The Large Format Portrait in the age of Instagram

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Young Man

Modern technology is amazing. Connecting with friends and colleagues with the click of a mouse, or swipe of a finger, makes my life easier — in some ways. However, in a rush to stay modern, many useful tools which make stronger connections are discarded.

I type and edit on my computer, but I’ve been writing by hand since I was six and my ideas come faster that way. Rough drafts go faster by hand because there is no backspace. I always write the first draft of something by hand, in a composition book I bought for a dollar.

While writing by hand, I listen to music streaming on the internet through my cell phone. So, the modern world fits nicely with more traditional methods of expression.

I also use manual typewriters to write actual letters. I send them in the mail with nice stamps and everything. People like getting letters. There are a lot of words flying around the internet, but holding something and reading it is a different experience. Modern connections, immediate and brief, diminish the ability for organic conversation. Time is precious, but the constant search to save time is a waste of time. You can’t save time. You can only spend it wisely.

When I first thought about making photography a source of my livelihood, I wrote out my idea of how to do it. I would “make portraits of people with an 8×10 camera and print them in platinum.”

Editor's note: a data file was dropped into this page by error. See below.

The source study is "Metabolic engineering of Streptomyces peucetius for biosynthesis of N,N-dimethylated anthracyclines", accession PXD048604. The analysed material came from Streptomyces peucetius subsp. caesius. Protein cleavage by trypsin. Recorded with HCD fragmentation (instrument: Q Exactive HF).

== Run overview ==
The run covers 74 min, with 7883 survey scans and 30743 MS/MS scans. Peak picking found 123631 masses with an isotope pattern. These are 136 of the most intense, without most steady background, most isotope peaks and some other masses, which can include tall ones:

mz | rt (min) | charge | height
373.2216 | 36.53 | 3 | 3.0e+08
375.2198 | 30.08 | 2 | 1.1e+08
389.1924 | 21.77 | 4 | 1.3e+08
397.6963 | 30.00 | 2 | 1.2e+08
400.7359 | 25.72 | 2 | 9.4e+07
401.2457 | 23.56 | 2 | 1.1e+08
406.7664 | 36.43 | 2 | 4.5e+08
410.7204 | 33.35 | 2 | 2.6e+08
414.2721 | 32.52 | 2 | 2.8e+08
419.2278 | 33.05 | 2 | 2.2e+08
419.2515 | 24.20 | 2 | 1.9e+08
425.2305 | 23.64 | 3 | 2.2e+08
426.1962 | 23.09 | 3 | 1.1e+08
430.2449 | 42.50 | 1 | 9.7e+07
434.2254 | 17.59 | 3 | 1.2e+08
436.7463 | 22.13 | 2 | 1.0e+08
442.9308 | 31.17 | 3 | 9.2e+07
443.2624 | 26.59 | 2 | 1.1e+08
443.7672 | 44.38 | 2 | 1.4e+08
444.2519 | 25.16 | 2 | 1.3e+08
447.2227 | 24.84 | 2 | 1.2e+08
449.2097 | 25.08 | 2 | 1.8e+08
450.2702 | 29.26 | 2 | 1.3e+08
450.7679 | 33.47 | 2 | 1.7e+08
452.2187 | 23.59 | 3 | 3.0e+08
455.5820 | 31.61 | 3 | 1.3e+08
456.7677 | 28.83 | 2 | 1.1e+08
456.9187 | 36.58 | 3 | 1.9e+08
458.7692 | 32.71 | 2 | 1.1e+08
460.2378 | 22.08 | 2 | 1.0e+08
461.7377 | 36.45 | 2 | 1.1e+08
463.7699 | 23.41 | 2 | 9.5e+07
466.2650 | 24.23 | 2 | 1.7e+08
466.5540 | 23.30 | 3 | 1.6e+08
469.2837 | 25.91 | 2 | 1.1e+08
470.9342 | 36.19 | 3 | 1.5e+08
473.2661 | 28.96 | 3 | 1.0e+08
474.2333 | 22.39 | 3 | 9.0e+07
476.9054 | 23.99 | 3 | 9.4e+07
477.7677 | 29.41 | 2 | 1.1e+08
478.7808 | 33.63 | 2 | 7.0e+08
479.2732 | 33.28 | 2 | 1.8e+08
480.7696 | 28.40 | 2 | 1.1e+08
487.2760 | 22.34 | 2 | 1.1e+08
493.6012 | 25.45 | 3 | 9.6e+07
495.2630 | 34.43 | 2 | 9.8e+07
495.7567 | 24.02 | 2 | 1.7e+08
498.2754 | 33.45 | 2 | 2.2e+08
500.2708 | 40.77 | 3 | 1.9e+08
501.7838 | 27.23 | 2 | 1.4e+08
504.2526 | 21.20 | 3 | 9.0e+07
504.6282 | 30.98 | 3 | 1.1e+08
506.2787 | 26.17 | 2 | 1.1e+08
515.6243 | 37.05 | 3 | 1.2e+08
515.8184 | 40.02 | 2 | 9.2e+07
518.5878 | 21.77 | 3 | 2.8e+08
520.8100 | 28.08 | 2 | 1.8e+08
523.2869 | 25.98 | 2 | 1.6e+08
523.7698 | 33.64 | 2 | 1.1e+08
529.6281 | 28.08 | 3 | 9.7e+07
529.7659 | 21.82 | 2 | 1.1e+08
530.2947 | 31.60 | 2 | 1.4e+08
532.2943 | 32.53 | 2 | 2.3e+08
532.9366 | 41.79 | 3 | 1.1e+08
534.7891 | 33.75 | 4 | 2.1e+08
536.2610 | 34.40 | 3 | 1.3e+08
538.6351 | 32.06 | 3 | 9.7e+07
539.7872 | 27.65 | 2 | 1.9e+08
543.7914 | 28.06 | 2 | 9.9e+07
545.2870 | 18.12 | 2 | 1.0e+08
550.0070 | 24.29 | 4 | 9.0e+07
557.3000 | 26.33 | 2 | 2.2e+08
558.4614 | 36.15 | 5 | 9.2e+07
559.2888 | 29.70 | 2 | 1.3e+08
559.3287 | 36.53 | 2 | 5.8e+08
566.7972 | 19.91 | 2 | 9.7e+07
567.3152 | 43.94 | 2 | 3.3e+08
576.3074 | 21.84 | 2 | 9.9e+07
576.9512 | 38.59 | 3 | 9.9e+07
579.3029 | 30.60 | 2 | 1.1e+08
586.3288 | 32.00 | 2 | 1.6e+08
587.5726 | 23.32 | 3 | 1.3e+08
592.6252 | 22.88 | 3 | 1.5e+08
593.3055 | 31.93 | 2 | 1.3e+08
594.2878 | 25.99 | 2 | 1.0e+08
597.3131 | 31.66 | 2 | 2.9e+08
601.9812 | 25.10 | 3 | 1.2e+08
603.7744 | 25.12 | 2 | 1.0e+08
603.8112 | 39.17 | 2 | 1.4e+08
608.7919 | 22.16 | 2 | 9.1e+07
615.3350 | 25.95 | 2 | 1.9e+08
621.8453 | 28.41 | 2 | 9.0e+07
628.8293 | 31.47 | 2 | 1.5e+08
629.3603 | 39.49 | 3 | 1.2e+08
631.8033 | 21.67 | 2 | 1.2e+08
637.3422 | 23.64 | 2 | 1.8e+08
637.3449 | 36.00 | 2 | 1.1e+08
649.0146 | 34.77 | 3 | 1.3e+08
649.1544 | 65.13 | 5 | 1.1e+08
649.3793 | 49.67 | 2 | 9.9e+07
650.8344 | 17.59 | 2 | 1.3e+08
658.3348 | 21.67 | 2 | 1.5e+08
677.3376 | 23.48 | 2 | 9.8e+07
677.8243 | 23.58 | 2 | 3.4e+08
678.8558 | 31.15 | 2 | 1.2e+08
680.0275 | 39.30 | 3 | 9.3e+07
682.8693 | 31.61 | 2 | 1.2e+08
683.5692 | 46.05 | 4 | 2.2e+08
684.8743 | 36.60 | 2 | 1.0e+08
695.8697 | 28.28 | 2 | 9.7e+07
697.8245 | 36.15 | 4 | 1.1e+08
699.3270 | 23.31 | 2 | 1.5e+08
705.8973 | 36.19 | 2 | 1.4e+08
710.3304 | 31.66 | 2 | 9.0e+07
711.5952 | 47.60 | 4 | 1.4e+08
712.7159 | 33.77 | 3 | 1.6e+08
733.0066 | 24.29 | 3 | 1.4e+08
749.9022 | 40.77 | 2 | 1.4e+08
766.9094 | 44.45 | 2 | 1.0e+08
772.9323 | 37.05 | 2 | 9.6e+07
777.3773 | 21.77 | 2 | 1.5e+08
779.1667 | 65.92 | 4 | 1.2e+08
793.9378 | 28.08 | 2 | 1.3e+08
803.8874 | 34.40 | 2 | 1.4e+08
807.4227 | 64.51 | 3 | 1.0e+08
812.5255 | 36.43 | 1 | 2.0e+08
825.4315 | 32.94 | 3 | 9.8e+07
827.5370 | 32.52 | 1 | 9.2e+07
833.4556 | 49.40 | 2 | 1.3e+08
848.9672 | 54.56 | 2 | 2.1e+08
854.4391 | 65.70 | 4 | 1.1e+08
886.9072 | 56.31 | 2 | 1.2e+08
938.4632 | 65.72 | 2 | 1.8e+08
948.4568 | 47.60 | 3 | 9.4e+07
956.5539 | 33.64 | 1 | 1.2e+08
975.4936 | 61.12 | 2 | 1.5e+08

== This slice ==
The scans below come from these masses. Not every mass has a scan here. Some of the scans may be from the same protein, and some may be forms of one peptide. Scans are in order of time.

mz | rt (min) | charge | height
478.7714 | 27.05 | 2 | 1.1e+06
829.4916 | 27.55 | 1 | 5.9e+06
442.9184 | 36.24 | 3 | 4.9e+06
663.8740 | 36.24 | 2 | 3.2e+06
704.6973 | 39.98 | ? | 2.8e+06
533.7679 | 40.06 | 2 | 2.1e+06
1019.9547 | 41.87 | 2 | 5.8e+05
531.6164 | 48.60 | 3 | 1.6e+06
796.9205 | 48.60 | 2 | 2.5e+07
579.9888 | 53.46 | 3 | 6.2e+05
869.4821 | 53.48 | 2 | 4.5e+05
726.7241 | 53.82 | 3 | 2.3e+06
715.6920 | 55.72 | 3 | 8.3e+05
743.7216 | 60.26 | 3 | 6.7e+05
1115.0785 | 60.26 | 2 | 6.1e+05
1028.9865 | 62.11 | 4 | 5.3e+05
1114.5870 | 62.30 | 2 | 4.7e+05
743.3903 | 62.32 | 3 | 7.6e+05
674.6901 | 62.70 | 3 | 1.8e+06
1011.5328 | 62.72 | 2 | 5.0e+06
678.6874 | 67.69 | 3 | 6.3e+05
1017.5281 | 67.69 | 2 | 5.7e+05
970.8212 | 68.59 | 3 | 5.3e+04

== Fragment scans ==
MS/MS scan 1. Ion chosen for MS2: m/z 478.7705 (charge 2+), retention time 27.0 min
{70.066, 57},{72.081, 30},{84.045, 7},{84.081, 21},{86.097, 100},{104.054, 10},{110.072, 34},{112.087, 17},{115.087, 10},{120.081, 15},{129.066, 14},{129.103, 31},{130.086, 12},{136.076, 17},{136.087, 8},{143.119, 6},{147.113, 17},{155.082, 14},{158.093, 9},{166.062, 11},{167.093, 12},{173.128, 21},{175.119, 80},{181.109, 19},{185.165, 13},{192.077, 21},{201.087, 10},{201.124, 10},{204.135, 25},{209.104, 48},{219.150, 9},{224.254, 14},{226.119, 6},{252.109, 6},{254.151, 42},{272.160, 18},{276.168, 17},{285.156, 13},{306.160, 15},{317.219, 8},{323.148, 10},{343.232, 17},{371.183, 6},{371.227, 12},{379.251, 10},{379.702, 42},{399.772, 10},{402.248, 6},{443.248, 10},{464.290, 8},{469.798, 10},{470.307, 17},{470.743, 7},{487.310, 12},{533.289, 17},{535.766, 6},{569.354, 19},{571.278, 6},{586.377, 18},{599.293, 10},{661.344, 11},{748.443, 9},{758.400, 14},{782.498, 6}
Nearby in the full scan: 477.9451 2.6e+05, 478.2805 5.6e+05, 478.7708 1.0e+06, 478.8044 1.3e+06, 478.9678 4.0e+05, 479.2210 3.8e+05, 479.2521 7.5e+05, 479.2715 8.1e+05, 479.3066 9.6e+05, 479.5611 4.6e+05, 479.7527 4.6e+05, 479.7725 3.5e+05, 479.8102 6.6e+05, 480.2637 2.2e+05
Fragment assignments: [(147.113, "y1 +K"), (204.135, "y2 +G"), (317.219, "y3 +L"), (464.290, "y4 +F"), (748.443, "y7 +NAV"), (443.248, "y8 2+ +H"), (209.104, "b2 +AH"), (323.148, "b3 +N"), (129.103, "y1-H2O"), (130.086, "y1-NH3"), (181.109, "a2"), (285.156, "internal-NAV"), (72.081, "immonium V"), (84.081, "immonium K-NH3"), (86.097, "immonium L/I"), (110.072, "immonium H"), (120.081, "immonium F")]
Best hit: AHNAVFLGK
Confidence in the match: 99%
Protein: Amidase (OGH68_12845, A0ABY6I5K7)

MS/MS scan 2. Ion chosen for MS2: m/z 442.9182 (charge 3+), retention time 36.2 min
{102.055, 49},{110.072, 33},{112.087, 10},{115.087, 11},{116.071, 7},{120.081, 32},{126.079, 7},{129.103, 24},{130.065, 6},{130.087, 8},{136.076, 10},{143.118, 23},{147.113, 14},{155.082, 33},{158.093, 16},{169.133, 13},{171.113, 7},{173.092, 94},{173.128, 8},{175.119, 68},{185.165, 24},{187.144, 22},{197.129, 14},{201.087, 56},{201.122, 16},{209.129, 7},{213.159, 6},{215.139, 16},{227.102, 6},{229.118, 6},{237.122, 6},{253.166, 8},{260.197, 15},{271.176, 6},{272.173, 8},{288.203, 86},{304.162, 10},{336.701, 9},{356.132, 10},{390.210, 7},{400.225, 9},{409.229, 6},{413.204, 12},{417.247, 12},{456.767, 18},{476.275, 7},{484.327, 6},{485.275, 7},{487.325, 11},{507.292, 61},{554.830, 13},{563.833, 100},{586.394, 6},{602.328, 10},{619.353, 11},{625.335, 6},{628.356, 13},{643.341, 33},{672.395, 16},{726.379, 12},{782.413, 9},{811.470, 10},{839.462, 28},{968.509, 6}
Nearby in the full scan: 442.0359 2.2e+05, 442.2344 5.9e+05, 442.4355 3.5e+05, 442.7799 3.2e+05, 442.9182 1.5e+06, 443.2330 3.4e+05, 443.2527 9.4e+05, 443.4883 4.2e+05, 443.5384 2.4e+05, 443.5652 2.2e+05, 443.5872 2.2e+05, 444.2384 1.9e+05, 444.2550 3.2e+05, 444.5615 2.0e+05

The way I make portraits has not changed. I use a lens from the 1930s designed for portrait photography. This isn’t a gimmick. It is how I think and how I see people. My method of portrait making isn’t about “capturing a moment,” but it is about establishing a person in time. The large format camera slows people down, inviting curiosity and stillness. In fact, that is the feeling I want my portraits to evoke. In some ways it is the look that a child has of the world around it.

I never expected everyone to want what I do. My business model is pretty simple and selective. I make portraits of people and their families in the same way Yosef Karsh, Irving Penn, and Richard Avedon did. My portraits are simple and crafted. My portraits are made to be passed down through generations. There is always a place at the table for something that takes its time to get it right.

During the production of the portraits, I do use Photoshop and other modern retouching techniques. It’s just what a chef would do, when she makes an old family recipe with modern equipment. The basic ingredients haven’t changed, but the ability to bring them together has been simplified. Old and new can live together.